LITURGY AND WORSHIPThe liturgy is that order of worship that has developed throughout Christian history and has been adapted in various ways in the many Christian denominations. It is the expression of Christian tradition that embodies the developing practices of worship that God’s people have used
The Thiselton Companion to Christian Theology
Liturgy, Liturgical Movement“Liturgy” derives from Greek laos, “people,” and ergon, “work,” which combine to form leitourgia, “public service,” or service in general. In Luke 1:23 it is used of Zechariah’s service as a priest; in Heb. 8:6 of the ministry or high-priestly office of Jesus; and in Heb.
Pocket Dictionary of Liturgy & Worship
liturgy. From Greek leitourgia, “religious service” (e.g., Lk 1:23; Phil 2:17; Heb 8:6; 9:21; 1 Clem. 40.2, 5; 44.2; cf. verb leitourgeō at Acts 13:2; Heb 10:11), a corporate religious service rendered to God by the people, including *Sunday worship, the *Daily Office, *baptism, the *Eucharist, etc.
Liturgy of the Eucharist
Liturgy of the Eucharist. The section of the worship service devoted to *Communion. It follows the *Liturgy of the Word and the *offertory. Order and elements vary somewhat, but generally, especially in the WC, the service of the Eucharist approximates that laid out in table 2.Table 2. Western Eucharistic
Liturgy of the Word
Liturgy of the Word. The section of the worship service that focuses on *lessons from the Scriptures. Always preceding the *Liturgy of the Eucharist (as early as Justin, 1 Apol. 67), it usually includes the *homily/*sermon and *intercessions (cf. CCC 1349). The WC form approximates what is found in table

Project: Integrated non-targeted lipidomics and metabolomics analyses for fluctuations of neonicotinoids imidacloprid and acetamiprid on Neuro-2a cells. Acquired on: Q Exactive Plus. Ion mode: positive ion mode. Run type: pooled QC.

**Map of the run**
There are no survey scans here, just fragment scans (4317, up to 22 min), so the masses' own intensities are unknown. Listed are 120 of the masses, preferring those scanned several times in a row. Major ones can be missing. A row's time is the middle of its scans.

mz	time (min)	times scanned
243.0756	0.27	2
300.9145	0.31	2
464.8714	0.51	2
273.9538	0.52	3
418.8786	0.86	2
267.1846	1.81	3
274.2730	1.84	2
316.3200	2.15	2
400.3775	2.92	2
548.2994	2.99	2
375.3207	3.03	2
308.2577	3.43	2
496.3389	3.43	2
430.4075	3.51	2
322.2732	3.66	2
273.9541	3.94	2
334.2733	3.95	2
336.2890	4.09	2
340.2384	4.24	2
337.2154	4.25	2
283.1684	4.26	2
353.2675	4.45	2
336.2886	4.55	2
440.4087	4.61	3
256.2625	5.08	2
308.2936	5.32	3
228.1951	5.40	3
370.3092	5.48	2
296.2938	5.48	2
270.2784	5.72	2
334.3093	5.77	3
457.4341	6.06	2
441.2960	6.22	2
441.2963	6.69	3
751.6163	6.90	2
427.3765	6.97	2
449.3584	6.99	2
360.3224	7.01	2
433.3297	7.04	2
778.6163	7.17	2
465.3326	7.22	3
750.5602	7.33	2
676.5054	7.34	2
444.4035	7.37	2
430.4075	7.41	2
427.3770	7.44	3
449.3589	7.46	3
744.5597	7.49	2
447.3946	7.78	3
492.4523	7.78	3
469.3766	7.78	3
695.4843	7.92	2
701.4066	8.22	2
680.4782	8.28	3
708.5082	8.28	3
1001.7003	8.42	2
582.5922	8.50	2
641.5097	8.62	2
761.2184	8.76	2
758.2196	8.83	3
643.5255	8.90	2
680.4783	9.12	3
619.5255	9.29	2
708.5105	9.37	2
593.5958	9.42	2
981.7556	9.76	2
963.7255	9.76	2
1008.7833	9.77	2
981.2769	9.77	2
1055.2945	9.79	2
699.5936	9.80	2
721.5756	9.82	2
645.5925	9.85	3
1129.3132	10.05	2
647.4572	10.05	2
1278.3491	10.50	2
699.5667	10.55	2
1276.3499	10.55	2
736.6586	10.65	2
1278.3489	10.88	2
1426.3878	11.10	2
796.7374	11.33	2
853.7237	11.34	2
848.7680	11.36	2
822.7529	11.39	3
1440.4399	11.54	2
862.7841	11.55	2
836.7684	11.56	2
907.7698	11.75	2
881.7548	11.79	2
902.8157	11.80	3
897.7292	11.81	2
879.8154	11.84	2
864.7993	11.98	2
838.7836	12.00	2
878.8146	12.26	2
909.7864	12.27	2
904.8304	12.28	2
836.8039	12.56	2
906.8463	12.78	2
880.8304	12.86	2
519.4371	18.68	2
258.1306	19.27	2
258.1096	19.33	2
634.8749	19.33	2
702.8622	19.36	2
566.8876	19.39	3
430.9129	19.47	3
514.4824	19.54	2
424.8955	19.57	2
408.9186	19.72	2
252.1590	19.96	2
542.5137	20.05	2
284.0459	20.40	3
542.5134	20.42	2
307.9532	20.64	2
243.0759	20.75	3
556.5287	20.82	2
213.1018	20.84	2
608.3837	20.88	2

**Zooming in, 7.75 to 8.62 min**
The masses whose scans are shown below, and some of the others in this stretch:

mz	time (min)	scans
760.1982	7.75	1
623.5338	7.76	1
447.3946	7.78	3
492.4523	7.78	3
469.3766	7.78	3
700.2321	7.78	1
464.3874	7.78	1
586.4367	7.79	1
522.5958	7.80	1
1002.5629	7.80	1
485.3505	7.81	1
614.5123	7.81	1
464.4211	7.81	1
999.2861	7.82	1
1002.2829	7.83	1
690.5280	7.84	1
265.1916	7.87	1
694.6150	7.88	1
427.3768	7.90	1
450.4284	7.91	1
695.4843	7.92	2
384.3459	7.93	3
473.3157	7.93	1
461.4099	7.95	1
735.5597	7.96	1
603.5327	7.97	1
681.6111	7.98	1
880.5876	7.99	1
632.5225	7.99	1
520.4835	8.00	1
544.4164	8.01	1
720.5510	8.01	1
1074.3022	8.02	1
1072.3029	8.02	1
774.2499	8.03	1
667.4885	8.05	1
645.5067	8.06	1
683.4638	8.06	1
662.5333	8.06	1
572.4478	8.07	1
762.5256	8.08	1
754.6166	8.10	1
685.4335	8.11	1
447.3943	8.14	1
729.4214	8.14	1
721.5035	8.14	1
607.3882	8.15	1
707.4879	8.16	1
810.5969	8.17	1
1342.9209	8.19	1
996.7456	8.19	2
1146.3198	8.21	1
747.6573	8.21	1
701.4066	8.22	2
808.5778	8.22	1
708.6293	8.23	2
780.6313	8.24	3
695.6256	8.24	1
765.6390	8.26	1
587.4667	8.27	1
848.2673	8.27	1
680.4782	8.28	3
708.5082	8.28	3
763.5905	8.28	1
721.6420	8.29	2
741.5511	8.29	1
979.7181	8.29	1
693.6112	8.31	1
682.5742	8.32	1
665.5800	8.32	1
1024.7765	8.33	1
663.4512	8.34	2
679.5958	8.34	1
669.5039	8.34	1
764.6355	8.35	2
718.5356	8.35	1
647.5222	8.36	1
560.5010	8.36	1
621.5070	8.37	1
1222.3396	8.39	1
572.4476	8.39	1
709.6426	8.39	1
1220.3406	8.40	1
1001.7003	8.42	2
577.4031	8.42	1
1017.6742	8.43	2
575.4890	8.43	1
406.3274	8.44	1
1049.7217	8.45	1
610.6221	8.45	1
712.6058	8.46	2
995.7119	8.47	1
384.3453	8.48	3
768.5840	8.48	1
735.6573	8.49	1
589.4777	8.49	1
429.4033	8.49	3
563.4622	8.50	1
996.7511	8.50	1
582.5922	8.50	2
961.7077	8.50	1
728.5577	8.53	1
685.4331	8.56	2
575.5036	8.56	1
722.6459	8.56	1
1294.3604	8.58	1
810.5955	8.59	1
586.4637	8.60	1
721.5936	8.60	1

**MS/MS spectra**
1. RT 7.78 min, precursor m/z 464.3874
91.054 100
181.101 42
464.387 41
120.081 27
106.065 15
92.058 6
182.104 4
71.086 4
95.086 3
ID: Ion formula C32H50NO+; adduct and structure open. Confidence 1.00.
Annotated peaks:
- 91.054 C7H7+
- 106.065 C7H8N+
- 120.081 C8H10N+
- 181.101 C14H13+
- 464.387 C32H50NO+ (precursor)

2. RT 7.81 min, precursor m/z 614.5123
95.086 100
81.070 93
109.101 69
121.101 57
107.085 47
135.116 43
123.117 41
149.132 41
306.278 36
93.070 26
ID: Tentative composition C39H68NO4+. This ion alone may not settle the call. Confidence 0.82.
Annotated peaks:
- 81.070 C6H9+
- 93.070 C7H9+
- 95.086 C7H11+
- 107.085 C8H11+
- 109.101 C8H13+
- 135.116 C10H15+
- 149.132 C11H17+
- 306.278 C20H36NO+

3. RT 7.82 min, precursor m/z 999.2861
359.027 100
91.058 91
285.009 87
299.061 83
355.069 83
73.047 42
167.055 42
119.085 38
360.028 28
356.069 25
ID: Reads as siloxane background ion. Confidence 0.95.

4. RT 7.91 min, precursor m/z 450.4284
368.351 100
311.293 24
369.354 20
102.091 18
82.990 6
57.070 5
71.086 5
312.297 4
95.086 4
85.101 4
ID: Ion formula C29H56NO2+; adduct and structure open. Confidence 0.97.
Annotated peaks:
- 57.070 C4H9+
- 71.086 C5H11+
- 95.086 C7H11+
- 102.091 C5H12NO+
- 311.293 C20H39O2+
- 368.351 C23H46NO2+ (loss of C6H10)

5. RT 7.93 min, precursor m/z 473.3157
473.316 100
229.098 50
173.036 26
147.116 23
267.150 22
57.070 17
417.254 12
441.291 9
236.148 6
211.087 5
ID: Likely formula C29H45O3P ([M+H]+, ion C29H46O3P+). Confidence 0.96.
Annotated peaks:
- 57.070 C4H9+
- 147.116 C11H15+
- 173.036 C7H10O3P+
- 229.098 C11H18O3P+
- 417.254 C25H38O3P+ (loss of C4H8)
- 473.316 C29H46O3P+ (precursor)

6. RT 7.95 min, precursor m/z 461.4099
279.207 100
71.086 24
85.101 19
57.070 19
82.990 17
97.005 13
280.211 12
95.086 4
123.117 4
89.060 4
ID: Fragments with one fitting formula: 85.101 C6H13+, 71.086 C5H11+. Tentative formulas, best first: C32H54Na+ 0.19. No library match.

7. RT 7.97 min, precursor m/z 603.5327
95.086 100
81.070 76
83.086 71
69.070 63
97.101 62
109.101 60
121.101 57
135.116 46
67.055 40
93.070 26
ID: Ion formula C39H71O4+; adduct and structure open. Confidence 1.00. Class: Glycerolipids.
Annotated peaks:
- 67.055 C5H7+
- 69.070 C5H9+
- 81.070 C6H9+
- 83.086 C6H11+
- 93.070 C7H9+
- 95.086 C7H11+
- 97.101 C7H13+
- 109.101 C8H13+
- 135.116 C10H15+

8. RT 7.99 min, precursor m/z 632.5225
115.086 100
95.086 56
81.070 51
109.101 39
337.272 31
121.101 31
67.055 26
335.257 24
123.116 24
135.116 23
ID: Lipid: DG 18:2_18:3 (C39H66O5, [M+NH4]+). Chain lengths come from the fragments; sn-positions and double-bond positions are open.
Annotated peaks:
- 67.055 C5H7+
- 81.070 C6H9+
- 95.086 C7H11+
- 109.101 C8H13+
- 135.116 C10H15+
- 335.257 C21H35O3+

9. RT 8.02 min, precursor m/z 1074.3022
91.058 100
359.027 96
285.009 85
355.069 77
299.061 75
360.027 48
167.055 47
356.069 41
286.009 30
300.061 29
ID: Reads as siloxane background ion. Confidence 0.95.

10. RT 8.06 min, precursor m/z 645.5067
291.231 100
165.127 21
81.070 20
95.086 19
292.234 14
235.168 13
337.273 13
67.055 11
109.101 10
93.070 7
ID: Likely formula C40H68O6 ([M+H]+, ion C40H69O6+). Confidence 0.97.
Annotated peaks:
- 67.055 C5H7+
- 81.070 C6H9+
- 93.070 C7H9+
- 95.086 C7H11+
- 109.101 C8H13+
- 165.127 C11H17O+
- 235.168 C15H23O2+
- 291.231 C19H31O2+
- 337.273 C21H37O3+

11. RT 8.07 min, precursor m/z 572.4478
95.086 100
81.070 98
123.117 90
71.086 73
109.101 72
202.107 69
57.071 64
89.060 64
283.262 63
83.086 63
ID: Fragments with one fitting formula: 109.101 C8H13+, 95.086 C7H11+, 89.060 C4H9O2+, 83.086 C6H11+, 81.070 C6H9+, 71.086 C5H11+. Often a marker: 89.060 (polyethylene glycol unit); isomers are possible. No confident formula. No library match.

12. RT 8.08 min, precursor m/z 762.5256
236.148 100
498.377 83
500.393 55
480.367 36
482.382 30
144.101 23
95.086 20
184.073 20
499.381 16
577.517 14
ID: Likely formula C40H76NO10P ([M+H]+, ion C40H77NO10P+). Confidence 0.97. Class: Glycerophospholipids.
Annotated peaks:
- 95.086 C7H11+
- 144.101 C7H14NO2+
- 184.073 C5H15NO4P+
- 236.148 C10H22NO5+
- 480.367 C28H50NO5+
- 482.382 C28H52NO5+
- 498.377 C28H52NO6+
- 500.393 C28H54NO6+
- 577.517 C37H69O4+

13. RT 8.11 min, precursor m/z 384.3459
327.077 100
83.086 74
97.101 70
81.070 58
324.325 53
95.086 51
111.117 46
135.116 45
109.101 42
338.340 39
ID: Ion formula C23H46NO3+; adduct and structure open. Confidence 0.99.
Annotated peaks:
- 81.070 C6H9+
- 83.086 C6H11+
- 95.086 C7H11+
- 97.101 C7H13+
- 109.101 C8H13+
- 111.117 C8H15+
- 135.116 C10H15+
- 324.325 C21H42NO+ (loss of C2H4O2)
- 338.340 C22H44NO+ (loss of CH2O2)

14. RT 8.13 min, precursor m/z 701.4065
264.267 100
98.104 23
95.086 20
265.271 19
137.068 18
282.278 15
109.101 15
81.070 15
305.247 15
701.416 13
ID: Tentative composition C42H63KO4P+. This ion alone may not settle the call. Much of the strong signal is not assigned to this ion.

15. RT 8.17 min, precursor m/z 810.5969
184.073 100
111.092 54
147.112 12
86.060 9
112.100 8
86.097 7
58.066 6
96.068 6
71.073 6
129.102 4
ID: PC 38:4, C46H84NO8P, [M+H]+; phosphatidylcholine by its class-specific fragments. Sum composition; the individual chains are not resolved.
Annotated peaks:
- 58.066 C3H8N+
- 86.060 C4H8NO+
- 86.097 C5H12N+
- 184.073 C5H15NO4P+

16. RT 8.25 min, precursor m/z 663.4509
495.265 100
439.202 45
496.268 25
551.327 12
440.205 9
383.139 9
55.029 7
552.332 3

Geneva Liturgy
Geneva liturgy. The order of worship *Calvin brought to Geneva after spending time with Martin Bucer at Strasbourg. It was the basis for John Knox’s Genevan Service Book (1556) that influenced the Scottish Presbyterian order of worship.
Heavenly Liturgy
heavenly liturgy. The view that the earthly liturgy reflects or participates in the heavenly worship (Germ. 1; 6), likely as old as the book of Revelation, the Gospel of Matthew (the Lord’s Prayer: “on earth as it is in heaven”) and Hebrews (Heb 12:22–23). Biblical language implies heavenly access through
Lima Liturgy
Lima Liturgy (1982). An idealized service of worship (including celebration of the *Eucharist) developed by the World Council of Churches and exemplifying the recommendations of *Baptism, Eucharist and Ministry.
ancient-future. A paradigmatic approach to liturgical study and implementation that takes into consideration both the history of Christian liturgy in its various stages and the unfolding reality of contemporary thought (Robert Webber, Ancient-Future: Rethinking Evangelicalism for a Postmodern World,
inculturation. Regarding liturgy, the dynamic process whereby liturgical traditions developed within one culture are assimilated and adapted by another culture having its own established religio-cultural beliefs and practices (e.g., as occurs in crosscultural mission work). Inculturation has been an
Liturgical Dance
liturgical dance. A dance that takes place as part of the worship service. Precedent can be found in the OT (2 Sam 6:14; Eccles 3:4; Ps 149), and Greco-Roman *cults frequently included dance (e.g., the orchēstra, “dancing space,” as part of Dionysian tragedy; cults of Isis and Cybele). Yet there are
Liturgical Drama
liturgical drama. A mytho-cultic *religious reenactment of a significant religious story or event (mythos understood as hieros logos, “sacred story”). Isaiah 40–55 has recently been argued to be an ancient liturgical drama (including hymns, processions and dance; see Baltzer), and Western theater itself
Penitential Order
Penitential Order. A *rite of examination, *confession and *absolution (called “An Order for Preparation” in CW) that precedes the *Liturgy of the Word. In Protestant liturgies it is optional, and not conducted if confession of sin and absolution are part of the service.